And Then There Were 64
Tomorrow the NCAA men's basketball tournament will properly begin. I don't mind the four warm-up games that were played Tuesday and Wednesday, an expansion of just three teams. This was supposed to make go away the "bubble" problem--the one the BCS has such a problem with in college football--though it just pushed it from the 34th at-large team to the 37th, or something like that. The problem being, what about the best team not included? and the answer clearly not being "the NIT".
I would've liked to have seen Harvard and St. Mary's as the two, creative inclusions for the extra spots in the play-in at-large games for 11th and 12th seeds somewhere, instead of the roundly criticized VCU and UAB. Really, though, this is not as important as it's been made out--the real problems were in the seedings and the scheduling of the solid teams that would be in any conceivable bracket.
There is a bias in the selection committee, which I would describe as "somewhat Eastern, somewhat Southern, somewhat Big 10, definitely not Kentucky, though". This was also evidenced by the teams getting early-round home-court advantages in Cleveland (Xavier and Ohio St.), Chicago (Notre Dame and Purdue), and Charlotte (most egregiously, Duke and U. of North Carolina), and the "awarding" to U. of Kentucky and U. of Louisville each 4th-seeds (a bit too low, given Kentucky's win of the SEC tournament after a very challenging season schedule, and U. of L.'s fine runner-up performance in the Big East tournament, with the same notation on its schedule difficulty); worse, those #4 seedings line them up to play the tournament's two favorite teams, Ohio St. (for U. of K.) and Kansas (for U. of L.) Those two games, for me, are the pivotal ones in the whole tournament: there aren't too many teams that have legitimate chances against Ohio St. and Kansas, and a win by either Kentucky or Louisville (or better, by both) would throw the tournament wide open.
So, I'm making two classes of picks: one in which one or both of my faves pull the big upset, and "the others" in which chalk rules (I'm going with Kansas in the final between the two tourney favorites, as my experiences watching Ohio St.--especially their game against Northwestern in the Big 10 tourney--have disappointed me somewhat).
Successful NCAA tournament teams are of two kinds, really: the team game with strong defense, good point guards, and clutch foul shooting, and the one which adds to that mix (more or less on the FT's) big men who can score and guards who can get the ball to them. The ordinary class of successful NCAA team is the first kind, and there are several of them in the tournament, and Kansas and Ohio St. seem to be the candidates for the latter (which prevails over the former).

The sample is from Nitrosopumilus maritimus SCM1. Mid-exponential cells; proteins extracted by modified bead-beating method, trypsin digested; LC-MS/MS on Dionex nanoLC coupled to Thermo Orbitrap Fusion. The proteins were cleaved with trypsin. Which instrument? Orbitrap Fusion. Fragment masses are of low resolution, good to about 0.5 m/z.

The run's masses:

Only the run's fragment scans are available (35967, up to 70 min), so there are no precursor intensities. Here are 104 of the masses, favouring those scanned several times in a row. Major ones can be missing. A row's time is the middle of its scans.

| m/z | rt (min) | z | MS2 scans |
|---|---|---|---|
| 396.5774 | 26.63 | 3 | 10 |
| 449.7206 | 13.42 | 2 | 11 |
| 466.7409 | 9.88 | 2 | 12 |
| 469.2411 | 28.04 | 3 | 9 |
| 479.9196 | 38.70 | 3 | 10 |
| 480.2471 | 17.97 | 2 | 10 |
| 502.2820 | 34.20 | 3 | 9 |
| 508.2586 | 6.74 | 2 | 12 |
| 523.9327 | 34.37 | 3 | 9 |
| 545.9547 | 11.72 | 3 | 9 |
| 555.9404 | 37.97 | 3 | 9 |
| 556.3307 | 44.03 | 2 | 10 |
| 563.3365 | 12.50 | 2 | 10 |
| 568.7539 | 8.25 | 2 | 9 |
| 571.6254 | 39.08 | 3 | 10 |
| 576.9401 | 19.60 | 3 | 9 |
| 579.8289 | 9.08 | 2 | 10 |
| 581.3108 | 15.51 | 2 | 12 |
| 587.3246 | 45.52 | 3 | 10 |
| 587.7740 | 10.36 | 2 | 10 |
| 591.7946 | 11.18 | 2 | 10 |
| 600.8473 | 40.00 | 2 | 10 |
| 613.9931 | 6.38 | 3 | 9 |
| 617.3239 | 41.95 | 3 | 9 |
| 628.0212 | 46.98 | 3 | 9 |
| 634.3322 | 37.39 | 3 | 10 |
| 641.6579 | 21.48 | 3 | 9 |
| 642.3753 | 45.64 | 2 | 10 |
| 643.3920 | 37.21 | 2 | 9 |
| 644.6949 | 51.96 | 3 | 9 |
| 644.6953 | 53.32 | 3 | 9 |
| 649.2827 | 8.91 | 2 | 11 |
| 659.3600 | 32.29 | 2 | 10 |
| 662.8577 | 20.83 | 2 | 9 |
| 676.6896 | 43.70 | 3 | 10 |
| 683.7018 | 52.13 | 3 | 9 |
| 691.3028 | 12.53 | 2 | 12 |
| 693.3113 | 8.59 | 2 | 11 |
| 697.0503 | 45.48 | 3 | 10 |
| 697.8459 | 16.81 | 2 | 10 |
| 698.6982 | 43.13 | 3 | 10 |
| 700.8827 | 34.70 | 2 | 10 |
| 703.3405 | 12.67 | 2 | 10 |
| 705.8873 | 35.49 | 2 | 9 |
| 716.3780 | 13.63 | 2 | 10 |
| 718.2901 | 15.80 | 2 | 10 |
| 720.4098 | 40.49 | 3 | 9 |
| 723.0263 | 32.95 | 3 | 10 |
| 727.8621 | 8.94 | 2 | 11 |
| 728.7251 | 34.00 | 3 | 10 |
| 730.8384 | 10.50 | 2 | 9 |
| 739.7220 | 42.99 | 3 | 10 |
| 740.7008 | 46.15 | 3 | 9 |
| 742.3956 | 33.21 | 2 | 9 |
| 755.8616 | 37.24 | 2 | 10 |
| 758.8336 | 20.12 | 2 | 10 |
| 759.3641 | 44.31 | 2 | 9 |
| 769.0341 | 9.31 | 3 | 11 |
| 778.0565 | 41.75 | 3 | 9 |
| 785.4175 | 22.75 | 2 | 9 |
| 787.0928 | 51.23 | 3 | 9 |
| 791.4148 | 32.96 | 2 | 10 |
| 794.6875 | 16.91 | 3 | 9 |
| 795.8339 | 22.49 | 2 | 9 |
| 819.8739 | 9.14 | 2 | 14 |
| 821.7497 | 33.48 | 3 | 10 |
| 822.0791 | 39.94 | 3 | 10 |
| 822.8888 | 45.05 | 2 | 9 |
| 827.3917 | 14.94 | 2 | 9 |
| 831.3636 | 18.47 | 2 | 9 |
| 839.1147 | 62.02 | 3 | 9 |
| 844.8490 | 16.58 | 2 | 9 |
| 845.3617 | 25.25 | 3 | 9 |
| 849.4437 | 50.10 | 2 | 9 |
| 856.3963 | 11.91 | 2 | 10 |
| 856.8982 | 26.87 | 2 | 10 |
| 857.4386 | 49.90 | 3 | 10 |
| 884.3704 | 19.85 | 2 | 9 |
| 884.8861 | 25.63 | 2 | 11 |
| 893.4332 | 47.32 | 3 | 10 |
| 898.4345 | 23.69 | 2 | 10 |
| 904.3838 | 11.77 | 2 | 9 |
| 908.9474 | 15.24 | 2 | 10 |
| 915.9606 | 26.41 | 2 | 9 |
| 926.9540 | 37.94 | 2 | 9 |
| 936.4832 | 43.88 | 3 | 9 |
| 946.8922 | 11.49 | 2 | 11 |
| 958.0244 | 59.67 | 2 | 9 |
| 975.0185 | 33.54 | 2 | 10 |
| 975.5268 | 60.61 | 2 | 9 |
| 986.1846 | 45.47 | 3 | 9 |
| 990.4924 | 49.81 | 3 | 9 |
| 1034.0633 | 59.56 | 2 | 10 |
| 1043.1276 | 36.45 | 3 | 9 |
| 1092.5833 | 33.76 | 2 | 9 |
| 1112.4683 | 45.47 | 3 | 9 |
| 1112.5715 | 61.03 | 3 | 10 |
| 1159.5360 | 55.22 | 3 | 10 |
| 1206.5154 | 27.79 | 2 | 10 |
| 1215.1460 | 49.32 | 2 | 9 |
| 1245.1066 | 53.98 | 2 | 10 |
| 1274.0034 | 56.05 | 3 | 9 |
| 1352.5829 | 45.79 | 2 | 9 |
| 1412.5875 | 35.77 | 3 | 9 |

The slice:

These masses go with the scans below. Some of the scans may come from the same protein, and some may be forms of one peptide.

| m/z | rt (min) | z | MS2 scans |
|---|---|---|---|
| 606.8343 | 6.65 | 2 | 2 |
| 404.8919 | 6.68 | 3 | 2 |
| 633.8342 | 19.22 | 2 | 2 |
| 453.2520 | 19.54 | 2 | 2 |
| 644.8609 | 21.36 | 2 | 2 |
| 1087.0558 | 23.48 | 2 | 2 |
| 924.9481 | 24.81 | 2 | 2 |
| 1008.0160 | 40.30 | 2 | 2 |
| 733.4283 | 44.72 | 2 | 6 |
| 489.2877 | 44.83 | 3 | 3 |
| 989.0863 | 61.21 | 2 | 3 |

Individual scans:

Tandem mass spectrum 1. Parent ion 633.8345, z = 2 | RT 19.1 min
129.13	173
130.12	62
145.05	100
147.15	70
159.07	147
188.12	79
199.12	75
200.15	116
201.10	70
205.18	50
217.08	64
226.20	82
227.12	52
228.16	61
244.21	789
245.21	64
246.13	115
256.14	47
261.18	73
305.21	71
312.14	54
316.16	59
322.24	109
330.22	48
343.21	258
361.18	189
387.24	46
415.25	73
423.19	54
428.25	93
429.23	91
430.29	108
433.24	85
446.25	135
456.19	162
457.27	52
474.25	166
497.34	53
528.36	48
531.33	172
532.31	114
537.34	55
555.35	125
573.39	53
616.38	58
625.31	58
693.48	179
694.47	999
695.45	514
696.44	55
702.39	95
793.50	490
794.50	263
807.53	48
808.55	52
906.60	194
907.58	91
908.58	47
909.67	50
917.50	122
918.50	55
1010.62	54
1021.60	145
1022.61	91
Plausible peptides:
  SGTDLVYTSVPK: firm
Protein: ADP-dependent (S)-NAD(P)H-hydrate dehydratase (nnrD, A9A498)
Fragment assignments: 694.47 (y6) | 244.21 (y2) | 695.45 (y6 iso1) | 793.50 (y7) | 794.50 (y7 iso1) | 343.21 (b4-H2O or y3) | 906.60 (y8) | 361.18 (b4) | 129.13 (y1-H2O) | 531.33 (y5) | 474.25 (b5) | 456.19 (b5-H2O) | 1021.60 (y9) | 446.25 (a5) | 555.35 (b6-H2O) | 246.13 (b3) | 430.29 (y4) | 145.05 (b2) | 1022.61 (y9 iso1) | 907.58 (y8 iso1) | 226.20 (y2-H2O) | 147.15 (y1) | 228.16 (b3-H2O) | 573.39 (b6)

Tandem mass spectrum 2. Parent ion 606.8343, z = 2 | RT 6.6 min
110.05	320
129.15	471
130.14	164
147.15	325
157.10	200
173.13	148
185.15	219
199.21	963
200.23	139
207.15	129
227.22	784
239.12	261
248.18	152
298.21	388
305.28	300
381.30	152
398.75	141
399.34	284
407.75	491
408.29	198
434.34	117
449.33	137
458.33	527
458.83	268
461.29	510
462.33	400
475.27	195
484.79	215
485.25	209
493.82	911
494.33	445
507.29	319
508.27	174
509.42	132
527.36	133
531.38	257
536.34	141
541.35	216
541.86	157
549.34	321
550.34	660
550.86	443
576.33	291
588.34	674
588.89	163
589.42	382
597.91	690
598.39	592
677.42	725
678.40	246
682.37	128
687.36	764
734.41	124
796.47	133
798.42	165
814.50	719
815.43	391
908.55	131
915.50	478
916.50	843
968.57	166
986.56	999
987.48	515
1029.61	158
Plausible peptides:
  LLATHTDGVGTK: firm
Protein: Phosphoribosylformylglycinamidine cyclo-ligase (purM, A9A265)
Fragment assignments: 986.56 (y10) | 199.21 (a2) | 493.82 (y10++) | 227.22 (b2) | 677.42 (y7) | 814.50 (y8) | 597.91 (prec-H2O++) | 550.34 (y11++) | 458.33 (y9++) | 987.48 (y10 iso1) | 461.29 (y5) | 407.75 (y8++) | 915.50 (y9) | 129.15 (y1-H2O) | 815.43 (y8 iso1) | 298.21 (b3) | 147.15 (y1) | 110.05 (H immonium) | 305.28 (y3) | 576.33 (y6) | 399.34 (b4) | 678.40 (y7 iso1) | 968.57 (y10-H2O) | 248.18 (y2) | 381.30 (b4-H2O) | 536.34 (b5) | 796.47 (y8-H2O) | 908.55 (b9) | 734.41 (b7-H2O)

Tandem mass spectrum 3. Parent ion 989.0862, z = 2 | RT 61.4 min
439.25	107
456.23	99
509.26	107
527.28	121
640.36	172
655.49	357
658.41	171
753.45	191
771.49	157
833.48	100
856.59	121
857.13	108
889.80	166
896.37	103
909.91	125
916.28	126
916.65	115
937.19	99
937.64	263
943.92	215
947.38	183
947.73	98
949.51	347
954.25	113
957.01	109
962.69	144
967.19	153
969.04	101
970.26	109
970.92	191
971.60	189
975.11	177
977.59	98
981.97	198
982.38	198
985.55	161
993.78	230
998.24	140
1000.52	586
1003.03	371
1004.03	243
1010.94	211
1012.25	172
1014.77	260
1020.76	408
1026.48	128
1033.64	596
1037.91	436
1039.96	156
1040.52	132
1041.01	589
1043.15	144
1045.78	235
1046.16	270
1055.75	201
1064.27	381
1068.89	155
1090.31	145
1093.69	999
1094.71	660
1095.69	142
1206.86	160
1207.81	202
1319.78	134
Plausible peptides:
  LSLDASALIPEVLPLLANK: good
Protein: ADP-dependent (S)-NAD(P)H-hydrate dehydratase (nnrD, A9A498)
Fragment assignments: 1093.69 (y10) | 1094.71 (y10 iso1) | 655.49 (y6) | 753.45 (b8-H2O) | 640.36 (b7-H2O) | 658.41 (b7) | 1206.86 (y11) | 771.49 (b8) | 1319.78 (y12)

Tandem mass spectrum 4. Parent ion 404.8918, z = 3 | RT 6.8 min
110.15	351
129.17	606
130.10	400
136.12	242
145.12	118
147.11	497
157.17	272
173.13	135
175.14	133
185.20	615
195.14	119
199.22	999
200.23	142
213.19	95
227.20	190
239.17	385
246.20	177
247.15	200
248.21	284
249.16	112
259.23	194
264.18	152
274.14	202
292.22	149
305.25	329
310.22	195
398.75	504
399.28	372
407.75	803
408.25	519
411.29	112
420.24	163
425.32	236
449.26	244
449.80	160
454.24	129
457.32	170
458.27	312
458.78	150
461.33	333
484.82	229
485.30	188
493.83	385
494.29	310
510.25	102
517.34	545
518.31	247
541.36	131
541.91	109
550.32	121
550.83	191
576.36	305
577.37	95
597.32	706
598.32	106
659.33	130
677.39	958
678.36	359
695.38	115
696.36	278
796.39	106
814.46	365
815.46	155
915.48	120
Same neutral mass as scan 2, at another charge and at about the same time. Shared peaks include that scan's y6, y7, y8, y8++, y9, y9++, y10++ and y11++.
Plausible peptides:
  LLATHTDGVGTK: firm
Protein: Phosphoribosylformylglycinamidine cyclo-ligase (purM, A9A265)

Pittsburgh, Duke, North Carolina, and Florida also (along with Kentucky, Louisville) fit the second class, more or less, and they will be the ones to contest the championship if we can get the big guys--Ohio St.'s Jared Sullinger, Kansas' Morris twins--out of there. There is one other interesting team--perhaps a bit of a throwback to the UNLV Runnin' Rebels of the '80's--from San Diego State, which lost two games all year (both to the Cougars of Jimmer Fredette's BYU), and reminds me of a lower-level NBA team for their athletic, fast, similar-sized, mature players. They are definitely an interesting choice to make the Final Four, which would require beating Duke (which has the easiest schedule to the Elite Eight and seems a sure bet to go that far, and likely farther if their talented, injured player, Kyrie Irving, makes it all the way back).
I see this tournament as having: two top teams, about 8-10 highly competitive teams of similar skill, and relatively few good upset candidates among seeds 9-16. It won't be too interesting until next week when we're down to 16.
Japan Down, Not Out
My deepest sympathies for the Japanese people, victimized as they have been in the past by earthquake, tsunami, and nuclear radiation. I hope that the Japanese will rise from this tragedy in due course; we should be giving them our fullest aid. I would also challenge the peoples of China and Korea--both still harboring grudges, perhaps deservedly, from Japan's aggression in World War II--but both thriving nations in the area (I'm excluding the Pyongyang joke regime in North Korea) which could show unprecedented goodwill and help all the peoples of East Asia rise above the waves of anger, tragedy, and disaster.